“Best practices” is simply a new term for “self-regulation” – which, history has shown, does not work in the long run. Companies will follow best practices when their business is doing well but if they have problems, they will cut corners and do whatever is necessary to try to make the profit that their owners demand. Governments enacted regulations in the first place because because business made it clear that it would pollute the world and harm workers and citizens if polluting would lead to higher profits.
Governments had no choice but to bring in regulations to protect their citizens, communities and their sovereign territory. There are no shortages of examples of this historic reality — from Minimata disease caused by mercury from pulp mills in northern Ontario to the Love Canal’s chemical disaster in upstate New York, to the tar-ponds coal contamination in Nova Scotia, the Exxon Valdez crude-oil spill in Alaska and the acid residue from the Britannia Beach mine in B.C. All of these disasters were caused in part because there were no regulations
— or because there was no enforcement of existing regulations.
Employers have convinced our right-wing governments that regulations are “red tape” and that the “free market” will protect us all. But if you pay attention to history, it is obvious that without regulation, the “free market” will result in disasters that will harm workers, the public and the environment.
Transport Canada, the regulatory body covering maritime issues, has in the past 15 years agreed to industry’s demands to allow self- regulation. It has also cut the number of inspectors on the ground, and even gone so far as ensure Transport Canada owns none of its own vessels – which has led to a bizarre situation in which Transport Canada must hire a vessel from the RCMP or other party to do marine inspections unless the vessel is secured at a dock.
I know that most Transport Canada inspectors and bureaucrats are hardworking and want to make a positive difference, but the federal government has been cutting funds to all departments that enforce regulations. The ruling parties are proponents of the unfettered “free market” and will blindly follow that mantra, no matter the consequences.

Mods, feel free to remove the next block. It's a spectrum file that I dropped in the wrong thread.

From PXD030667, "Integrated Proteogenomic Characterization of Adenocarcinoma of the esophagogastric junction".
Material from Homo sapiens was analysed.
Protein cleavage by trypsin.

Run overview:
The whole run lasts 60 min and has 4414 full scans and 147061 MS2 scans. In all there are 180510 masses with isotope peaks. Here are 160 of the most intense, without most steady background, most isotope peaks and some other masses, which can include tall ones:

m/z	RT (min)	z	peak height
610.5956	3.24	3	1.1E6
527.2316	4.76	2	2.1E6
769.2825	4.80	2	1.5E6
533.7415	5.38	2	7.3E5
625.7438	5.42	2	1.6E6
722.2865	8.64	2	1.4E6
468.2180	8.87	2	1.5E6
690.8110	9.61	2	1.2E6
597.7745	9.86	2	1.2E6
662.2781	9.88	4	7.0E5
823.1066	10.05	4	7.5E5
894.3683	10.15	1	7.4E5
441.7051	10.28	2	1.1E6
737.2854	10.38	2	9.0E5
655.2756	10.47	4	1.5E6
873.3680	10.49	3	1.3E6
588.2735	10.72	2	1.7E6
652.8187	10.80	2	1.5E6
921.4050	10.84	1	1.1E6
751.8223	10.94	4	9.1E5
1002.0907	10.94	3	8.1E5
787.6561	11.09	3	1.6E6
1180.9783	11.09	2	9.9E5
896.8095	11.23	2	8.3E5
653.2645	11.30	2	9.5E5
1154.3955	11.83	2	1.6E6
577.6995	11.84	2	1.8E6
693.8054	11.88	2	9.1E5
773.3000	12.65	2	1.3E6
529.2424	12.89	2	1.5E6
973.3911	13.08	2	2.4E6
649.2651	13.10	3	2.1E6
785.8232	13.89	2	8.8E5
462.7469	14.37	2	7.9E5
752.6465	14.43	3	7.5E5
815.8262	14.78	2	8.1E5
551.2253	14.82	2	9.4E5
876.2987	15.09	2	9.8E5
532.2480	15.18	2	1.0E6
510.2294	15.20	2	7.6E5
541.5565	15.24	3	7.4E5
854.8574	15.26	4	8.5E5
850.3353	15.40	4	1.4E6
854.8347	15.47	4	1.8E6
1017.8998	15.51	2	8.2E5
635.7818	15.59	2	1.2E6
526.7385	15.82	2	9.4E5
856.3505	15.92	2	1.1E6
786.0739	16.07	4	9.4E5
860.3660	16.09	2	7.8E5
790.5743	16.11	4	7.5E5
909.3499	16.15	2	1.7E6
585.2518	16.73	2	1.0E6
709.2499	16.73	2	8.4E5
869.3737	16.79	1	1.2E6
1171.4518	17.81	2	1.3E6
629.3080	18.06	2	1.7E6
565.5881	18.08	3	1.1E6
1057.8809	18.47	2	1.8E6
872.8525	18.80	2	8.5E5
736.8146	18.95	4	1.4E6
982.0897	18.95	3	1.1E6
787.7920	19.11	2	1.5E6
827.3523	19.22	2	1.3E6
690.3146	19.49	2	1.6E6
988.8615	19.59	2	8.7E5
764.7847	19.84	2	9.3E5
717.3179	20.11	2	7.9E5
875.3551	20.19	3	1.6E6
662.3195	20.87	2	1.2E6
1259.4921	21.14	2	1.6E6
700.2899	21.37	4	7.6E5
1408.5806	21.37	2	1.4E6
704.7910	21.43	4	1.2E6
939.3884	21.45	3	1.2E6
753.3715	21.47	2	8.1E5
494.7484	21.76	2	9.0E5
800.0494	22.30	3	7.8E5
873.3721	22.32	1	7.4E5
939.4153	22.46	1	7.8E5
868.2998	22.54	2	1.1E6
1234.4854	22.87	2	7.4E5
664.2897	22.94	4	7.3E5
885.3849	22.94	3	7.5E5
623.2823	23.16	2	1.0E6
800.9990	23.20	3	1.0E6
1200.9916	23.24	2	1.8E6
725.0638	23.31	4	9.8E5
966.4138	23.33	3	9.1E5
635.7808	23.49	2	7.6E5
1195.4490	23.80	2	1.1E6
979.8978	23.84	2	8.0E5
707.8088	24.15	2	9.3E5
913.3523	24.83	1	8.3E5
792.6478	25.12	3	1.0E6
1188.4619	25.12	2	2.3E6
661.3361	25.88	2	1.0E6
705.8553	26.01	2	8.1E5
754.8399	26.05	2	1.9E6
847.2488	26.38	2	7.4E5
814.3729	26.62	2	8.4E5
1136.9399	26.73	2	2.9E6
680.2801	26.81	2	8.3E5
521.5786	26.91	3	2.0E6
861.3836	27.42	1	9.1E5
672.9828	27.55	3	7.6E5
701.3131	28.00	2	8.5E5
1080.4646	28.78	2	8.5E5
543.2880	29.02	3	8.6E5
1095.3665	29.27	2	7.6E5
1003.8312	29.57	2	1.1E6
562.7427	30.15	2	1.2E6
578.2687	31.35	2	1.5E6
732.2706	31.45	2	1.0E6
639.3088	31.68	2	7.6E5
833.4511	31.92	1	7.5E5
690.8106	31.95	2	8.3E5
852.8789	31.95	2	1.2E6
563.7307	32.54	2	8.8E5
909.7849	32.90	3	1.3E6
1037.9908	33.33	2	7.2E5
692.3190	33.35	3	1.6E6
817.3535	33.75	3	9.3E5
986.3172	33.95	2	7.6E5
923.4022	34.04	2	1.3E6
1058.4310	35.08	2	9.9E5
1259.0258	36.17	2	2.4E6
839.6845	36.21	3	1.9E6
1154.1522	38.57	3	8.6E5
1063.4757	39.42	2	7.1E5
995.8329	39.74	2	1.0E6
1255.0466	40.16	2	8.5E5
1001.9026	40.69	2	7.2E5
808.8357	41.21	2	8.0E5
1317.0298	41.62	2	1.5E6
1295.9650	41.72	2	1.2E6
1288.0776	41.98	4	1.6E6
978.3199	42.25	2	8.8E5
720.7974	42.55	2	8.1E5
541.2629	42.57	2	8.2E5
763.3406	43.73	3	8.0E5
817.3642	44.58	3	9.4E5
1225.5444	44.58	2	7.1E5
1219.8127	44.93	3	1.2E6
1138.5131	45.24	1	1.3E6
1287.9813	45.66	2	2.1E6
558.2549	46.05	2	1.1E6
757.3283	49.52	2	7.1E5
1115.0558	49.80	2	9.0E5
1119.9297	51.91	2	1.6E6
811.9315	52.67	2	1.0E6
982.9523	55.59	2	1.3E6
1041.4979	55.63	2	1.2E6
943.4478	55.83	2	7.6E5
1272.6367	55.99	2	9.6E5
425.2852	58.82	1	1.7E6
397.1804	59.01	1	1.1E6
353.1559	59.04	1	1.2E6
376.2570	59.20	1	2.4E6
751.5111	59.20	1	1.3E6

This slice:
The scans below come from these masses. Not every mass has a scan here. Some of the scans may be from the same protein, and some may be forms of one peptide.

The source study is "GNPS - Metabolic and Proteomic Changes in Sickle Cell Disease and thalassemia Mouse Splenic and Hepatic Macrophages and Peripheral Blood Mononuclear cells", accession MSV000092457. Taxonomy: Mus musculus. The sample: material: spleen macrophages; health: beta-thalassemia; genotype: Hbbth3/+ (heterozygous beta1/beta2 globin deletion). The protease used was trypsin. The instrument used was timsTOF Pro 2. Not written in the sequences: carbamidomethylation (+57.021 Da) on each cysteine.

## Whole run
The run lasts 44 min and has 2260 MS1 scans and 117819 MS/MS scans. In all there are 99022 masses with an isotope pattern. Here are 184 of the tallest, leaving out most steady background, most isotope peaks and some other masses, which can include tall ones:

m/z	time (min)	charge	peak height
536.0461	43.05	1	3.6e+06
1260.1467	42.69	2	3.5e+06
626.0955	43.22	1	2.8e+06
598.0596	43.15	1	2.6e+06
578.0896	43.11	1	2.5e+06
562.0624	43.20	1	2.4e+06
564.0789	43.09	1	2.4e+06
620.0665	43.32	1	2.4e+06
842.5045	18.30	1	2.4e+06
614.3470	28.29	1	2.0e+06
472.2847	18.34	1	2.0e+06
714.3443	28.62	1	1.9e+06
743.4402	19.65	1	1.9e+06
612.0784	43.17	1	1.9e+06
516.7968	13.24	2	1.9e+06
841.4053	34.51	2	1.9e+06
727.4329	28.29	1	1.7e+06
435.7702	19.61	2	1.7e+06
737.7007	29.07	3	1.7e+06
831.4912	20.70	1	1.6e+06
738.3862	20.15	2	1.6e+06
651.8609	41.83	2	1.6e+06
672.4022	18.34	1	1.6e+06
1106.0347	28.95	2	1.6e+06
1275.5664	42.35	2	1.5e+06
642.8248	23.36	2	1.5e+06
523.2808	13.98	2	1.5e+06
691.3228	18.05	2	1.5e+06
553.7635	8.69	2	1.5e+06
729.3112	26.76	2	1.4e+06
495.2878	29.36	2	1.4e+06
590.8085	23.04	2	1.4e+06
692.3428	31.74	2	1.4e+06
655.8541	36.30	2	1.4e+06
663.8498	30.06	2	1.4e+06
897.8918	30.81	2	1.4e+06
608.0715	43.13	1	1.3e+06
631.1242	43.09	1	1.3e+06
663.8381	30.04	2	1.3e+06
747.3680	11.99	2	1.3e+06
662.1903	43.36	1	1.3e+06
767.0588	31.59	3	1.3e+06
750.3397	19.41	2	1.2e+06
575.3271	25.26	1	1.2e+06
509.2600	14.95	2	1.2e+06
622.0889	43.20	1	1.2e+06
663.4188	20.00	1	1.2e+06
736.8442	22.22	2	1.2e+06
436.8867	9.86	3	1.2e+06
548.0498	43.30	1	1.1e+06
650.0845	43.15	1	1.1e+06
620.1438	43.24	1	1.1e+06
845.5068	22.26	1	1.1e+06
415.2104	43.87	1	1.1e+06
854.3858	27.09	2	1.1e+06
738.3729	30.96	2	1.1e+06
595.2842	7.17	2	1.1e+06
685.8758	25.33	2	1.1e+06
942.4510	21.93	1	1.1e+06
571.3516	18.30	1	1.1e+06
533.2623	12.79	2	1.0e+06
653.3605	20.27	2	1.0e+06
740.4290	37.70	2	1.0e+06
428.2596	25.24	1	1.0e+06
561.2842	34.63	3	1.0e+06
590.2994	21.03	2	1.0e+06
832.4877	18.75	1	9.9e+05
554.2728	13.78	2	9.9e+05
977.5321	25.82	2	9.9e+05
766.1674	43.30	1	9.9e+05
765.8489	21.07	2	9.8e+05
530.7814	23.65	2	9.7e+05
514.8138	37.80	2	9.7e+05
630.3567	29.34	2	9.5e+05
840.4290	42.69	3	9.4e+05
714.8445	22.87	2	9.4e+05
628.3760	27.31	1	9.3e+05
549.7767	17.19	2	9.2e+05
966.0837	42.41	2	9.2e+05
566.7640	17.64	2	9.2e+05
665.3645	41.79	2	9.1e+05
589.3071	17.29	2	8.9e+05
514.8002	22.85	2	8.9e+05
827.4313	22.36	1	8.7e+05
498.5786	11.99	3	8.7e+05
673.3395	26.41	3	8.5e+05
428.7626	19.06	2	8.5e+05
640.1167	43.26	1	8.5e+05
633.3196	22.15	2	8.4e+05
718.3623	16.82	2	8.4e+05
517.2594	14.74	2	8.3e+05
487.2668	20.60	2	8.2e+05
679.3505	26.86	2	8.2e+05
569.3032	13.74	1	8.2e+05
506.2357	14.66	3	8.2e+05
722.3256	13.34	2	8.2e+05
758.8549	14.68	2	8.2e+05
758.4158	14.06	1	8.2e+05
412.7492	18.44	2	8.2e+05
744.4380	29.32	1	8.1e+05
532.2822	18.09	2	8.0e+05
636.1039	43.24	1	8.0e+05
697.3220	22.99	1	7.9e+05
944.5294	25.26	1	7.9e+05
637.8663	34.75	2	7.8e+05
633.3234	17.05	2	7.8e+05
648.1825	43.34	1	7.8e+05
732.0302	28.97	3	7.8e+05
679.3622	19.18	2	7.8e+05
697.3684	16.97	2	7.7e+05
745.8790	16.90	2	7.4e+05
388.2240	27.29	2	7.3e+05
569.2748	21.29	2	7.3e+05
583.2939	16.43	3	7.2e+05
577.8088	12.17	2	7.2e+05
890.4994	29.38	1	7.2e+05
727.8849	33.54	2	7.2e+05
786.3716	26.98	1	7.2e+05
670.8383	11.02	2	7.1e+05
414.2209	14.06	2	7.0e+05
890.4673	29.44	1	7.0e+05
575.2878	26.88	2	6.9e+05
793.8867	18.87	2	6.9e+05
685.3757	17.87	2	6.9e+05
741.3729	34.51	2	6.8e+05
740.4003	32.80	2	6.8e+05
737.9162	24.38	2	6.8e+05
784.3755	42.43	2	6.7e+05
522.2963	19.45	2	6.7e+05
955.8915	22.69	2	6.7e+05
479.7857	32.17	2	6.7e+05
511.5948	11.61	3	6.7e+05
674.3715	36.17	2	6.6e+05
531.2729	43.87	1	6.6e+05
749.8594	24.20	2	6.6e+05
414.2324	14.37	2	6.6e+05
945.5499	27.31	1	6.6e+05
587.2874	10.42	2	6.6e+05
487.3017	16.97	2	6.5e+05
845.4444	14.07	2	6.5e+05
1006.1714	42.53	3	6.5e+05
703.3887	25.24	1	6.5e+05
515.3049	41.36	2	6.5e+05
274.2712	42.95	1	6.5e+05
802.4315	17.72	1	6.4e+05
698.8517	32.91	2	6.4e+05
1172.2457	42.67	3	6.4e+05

We have a particularly challenging problem in B.C. because the environmental movement has declared the province ground zero in its campaign against the carbon economy – even as the federal and provincial governments have decided that oil and natural gas (the carbon economy) are the basis and future of our economy. I consider myself to be an environmentalist; I want my children and their children to have a clean environment. But they will also need to have good, living-wage paying jobs to support a good life — and we have lost too many of our good-paying industrial jobs to globalization.
I know that we can increase marine traffic in B.C. safely, but doing so will require a strong regulatory regime and a robust inspectorate. How do we get there when our governments promote “best practices” and self-regulation and cut their inspection budgets?
Clearly, we need to work to elect a government that reflects our views and understands that we need regulations and enforcement to protect us from the vagaries of the free-market system.
Our new blog’s been warmly received and has sparked a lot of interest in the ITF and its work, so we thought this week’s Saturday Morning Listen should be a short look at Flag of Convenience shipping, and the exploitation and abuses that are still prevalent — and how the ITF works around the world for a safer, better life for seafarers.
The ITF has made progress in winning rights for female seafarers who become pregnant while working aboard FOC vessels, where flag-country legislation might otherwise offer them no protection at all. It’s on ongoing struggle for many female transport workers.
The ITF has won a critical international ruling that Qatar’s repressive regime is guilty of allowing its state-owned airline to institutionalize discrimination by firing pregnant cabin crew — a victory that mirrors a similar long, hard struggle to protect pregnant seafarers aboard flag-of-convenience ships.
The International Labour Organization ruled in June that Qatar Airways violated both national and international agreements when it fired female cabin crew who become pregnant. And it found the Qatari government breached international obligations by turning a blind eye to these offences — not surprising, given Qatar’s horrible record of worker abuse, some of which made headlines when it was revealed one worker had died every two days in 2014 as FIFA World Cup sites were readied.